Check the date on the package. To test your jar of yeast, measure out about a cup of hot water (120º F). Mix in a teaspoon of sugar and then add 1 tablespoon active dry yeast. It should bubble up in a few minutes. If not, the yeast is old. Throw it out and buy some fresh yeast.

      Do you have an instant read thermometer? The best way to test if your challah is fully baked is to take it’s temperature in the center of the bread. It should measure 190º – 200º F.

      For the topping, make sure your margarine is cold or even frozen when you put it in the food processor. Store topping in the freezer.

      Good luck.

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  7. Shari

    I love love love your blog. I was looking for the peruvian chicken recipe and stumbled upon your blog. I’ve been reading and looking at your recipes for 3 straight hours. I’m addicted. I decided to make a saltandserenity cookbook. So I printed all the recipes I was interested in, 3 hold punched them and put them in a binder. I’m in love Thank you!!

  8. Pingback: Week # 6 Peter Reinhart’s Challah | Salt and Serenity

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  10. Amy

    It looks like there are raisins in your challah but I don’t see them in the recipe. At what stage do you add them and when?

    1. saltandserenity Post author

      Hi Amy, thanks for catching that error! I could hire you to be my editor. I have fixed the post and the instructions now include a step outlining when and how to add the raisins.

  11. Cindy


    I was looking for a nice challah recipe that was slightly sweet, and came across your site. I love it!

    I’m excited to try the recipe, we always really enjoy challah when it comes our way… But I was hoping to make it in a 9×5 loaf pan. Do you think I should use all the dough for one pan or is this recipe large enough that it should be divided into two? Does it change the baking times at all? I’m notorious for either under or over bakingy bread.. And I poke so many holes in the loaf 🙁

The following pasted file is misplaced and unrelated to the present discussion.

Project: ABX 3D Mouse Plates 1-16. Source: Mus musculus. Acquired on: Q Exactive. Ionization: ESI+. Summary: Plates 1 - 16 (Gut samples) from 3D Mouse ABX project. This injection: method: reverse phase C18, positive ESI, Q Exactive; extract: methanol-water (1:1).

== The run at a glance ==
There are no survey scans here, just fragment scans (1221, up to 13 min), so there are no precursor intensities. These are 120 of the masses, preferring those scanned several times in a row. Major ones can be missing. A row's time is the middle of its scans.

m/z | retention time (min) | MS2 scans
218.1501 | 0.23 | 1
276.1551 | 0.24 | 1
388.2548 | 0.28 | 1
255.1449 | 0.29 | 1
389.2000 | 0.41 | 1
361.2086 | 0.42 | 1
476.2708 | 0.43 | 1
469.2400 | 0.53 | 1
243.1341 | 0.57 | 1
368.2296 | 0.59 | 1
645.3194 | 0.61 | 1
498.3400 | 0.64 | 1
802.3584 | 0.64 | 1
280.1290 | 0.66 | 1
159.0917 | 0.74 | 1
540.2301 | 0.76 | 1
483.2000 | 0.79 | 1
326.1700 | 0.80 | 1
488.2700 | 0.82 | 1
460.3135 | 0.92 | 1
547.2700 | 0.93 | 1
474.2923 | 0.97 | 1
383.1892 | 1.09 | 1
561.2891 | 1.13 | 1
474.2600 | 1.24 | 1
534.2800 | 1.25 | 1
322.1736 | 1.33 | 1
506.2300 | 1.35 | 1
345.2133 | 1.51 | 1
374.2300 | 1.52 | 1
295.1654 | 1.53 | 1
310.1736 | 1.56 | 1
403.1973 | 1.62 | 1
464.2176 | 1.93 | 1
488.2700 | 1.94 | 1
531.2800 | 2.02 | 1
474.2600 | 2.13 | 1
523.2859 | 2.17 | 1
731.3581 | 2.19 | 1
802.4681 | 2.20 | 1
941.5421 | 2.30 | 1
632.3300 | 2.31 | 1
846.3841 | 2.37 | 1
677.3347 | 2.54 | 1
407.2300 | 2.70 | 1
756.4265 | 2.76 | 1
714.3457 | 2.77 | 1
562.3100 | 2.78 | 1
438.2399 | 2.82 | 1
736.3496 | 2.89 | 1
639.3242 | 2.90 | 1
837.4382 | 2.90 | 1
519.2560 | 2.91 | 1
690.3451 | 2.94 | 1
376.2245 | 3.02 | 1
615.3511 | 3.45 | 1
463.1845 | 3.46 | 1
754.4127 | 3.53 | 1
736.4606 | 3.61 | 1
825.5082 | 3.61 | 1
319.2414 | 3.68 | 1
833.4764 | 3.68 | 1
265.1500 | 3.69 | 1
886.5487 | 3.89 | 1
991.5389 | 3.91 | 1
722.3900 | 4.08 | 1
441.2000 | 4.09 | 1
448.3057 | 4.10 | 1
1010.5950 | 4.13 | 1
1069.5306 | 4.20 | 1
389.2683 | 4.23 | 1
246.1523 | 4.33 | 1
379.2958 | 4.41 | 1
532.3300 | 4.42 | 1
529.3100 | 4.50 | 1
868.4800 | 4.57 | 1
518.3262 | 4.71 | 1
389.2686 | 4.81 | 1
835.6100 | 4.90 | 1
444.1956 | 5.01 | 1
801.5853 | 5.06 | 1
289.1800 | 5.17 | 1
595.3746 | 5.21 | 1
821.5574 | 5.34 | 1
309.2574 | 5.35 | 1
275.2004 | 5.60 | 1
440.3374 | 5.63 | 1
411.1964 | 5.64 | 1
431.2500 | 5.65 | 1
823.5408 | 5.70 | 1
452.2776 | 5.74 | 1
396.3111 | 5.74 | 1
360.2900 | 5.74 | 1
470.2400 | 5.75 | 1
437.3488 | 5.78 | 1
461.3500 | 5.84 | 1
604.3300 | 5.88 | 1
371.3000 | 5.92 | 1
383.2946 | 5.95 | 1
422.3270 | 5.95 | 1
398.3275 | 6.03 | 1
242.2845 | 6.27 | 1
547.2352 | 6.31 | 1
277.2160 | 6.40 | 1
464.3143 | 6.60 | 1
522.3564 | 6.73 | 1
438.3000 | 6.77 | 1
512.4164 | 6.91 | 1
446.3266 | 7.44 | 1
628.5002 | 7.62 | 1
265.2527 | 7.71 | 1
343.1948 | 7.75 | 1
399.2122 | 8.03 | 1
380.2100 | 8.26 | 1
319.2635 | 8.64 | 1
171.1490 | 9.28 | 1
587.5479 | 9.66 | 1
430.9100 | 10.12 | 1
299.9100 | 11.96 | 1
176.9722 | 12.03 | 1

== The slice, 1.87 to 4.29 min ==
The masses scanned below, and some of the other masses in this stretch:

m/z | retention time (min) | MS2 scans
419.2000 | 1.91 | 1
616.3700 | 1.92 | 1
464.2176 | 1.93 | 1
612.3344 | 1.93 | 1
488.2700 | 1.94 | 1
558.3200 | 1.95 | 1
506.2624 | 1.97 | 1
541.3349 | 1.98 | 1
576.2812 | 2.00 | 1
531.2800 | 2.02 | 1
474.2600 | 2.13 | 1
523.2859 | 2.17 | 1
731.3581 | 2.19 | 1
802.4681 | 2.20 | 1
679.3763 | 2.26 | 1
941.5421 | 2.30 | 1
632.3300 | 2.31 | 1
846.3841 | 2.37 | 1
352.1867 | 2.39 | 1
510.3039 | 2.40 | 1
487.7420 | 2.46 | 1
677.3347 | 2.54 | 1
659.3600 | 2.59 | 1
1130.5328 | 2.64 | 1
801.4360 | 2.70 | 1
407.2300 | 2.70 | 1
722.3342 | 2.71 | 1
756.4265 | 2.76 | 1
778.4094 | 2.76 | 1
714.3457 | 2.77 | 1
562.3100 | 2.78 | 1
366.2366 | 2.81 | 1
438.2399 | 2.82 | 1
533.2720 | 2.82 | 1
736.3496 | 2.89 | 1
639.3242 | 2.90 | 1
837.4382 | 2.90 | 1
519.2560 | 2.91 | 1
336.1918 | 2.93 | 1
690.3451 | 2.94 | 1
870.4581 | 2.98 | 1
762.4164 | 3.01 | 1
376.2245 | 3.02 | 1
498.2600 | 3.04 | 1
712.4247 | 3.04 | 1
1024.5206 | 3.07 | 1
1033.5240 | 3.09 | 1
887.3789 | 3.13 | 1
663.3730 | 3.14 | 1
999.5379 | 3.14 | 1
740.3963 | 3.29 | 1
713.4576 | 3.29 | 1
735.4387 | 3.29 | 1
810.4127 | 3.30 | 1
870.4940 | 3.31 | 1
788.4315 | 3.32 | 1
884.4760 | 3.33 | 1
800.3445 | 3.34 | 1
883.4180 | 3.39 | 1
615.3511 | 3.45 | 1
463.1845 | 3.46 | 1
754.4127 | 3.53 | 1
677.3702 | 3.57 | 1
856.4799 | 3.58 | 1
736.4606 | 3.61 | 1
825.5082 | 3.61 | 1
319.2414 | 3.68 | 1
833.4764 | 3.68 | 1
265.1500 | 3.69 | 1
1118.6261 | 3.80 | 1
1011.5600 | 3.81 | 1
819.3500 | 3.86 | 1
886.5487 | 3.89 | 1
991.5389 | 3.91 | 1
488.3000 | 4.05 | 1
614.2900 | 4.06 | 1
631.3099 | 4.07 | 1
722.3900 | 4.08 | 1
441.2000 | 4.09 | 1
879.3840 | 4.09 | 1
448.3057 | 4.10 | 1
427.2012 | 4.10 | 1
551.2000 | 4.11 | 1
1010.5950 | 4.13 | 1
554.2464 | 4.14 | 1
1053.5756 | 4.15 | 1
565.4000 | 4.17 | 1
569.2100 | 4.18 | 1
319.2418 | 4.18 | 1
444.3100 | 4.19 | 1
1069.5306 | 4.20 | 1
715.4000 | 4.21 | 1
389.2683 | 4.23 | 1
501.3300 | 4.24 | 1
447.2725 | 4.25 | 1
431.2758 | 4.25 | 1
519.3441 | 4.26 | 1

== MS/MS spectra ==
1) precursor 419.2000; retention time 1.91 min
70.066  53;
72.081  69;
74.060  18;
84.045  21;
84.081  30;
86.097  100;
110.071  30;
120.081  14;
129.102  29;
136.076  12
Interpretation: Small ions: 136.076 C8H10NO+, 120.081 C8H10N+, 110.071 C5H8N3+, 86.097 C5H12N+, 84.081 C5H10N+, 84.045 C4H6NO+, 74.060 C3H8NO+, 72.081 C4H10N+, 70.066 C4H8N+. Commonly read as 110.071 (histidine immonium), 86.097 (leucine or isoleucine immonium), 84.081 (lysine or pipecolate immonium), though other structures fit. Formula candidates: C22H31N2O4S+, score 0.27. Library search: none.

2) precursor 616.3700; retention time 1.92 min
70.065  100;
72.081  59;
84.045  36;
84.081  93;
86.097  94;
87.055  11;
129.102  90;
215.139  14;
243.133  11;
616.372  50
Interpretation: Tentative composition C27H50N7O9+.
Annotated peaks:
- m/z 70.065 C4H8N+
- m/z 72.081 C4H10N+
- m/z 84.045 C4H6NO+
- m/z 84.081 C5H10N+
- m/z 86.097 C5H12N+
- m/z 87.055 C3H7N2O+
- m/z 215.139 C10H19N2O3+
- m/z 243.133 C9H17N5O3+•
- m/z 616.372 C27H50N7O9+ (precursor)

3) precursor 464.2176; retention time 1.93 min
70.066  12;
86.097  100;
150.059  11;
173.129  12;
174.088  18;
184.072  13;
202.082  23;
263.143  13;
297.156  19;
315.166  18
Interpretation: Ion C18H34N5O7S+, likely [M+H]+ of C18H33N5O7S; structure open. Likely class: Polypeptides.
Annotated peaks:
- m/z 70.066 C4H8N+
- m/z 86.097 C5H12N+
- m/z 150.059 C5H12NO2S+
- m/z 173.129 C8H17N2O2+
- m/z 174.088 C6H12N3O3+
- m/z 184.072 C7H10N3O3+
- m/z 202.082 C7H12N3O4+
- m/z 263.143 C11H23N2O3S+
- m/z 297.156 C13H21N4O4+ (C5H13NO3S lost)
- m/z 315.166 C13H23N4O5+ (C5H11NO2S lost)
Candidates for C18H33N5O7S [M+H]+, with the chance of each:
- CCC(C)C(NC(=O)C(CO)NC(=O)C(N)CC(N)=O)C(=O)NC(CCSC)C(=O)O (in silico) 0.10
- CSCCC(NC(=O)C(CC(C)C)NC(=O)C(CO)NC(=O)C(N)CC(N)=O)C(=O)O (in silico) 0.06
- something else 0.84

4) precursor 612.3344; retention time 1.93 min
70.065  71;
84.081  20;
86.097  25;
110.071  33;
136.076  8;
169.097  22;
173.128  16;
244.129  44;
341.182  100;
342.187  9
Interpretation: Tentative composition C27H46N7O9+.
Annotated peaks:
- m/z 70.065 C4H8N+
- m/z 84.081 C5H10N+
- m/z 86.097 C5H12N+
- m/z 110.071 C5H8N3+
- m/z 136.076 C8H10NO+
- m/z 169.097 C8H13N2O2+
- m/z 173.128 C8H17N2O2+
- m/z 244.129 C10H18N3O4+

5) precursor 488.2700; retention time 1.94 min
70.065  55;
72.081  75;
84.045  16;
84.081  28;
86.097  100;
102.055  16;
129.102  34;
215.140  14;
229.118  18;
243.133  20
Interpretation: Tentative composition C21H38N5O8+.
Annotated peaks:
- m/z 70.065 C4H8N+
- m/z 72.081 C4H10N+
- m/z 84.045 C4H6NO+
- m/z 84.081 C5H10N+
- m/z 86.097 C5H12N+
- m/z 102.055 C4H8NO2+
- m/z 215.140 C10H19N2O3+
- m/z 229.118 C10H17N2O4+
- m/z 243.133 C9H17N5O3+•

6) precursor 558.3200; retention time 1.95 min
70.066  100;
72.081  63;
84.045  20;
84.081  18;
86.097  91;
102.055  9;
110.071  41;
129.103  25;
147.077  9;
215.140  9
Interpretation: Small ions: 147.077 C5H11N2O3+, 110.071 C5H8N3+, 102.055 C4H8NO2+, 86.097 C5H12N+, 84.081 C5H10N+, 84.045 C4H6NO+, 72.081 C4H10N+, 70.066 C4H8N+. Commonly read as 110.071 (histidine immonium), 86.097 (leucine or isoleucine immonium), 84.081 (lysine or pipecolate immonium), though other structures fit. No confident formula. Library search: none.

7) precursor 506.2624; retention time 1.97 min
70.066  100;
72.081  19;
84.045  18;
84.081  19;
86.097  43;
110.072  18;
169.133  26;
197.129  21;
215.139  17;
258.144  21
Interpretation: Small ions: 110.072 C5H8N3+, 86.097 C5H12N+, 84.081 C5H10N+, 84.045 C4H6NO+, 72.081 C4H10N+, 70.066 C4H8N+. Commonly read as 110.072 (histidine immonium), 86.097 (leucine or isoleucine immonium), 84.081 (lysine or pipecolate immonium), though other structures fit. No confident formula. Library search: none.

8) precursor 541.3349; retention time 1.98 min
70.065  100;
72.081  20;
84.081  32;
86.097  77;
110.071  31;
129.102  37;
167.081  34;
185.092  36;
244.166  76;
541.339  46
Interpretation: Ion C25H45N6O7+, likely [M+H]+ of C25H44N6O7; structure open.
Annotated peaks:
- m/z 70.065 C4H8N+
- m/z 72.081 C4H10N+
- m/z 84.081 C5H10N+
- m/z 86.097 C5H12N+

1. saltandserenity Post author

      Hi Cindy. Glad you found me. If you want to bake it in a 9×5 loaf pan, I would divide the dough into 2, so you can make 2 loaves. You can braid the dough, in a 3 strand braid and then put it into the loaf pan to do the second rise. (cover with a towel and let sit at room temperature for the rising).
      You could also do one big round loaf in a 9 inch cake pan. Here is a post showing how to do that. It is quite impressive:
      Regarding how to tell when your bread is done, buy yourself an instant read thermometer. It will change your life! (well your baking and cooking life anyways!) Challah, or other enriched breads (with eggs or butter) are done when they reach an internal temperature of 200°F, measured in the center of the loaf. Other breads, without eggs or butter are done at 190°F.

  12. leoramie

    Looking forward to making this recipe at the end of the week!

    Does the recipe call for bread flour or all-purpose flour? The ingredients list and the recipe’s instructions mention both.

    Thank you so much!

    1. saltandserenity Post author

      Hi Leoramie, The recipe uses 2 cups all-purpose flour and 1 cup whole wheat flour. Feel free to use only all purpose flour and no whole wheat if you wish. I just really like the nutty taste the whole wheat flour adds. There is no bread flour in this challah. I find that all-purpose flour makes a more tender bread, which is what you want for challah. The topping uses all purpose-flour. Hope you enjoy the challah.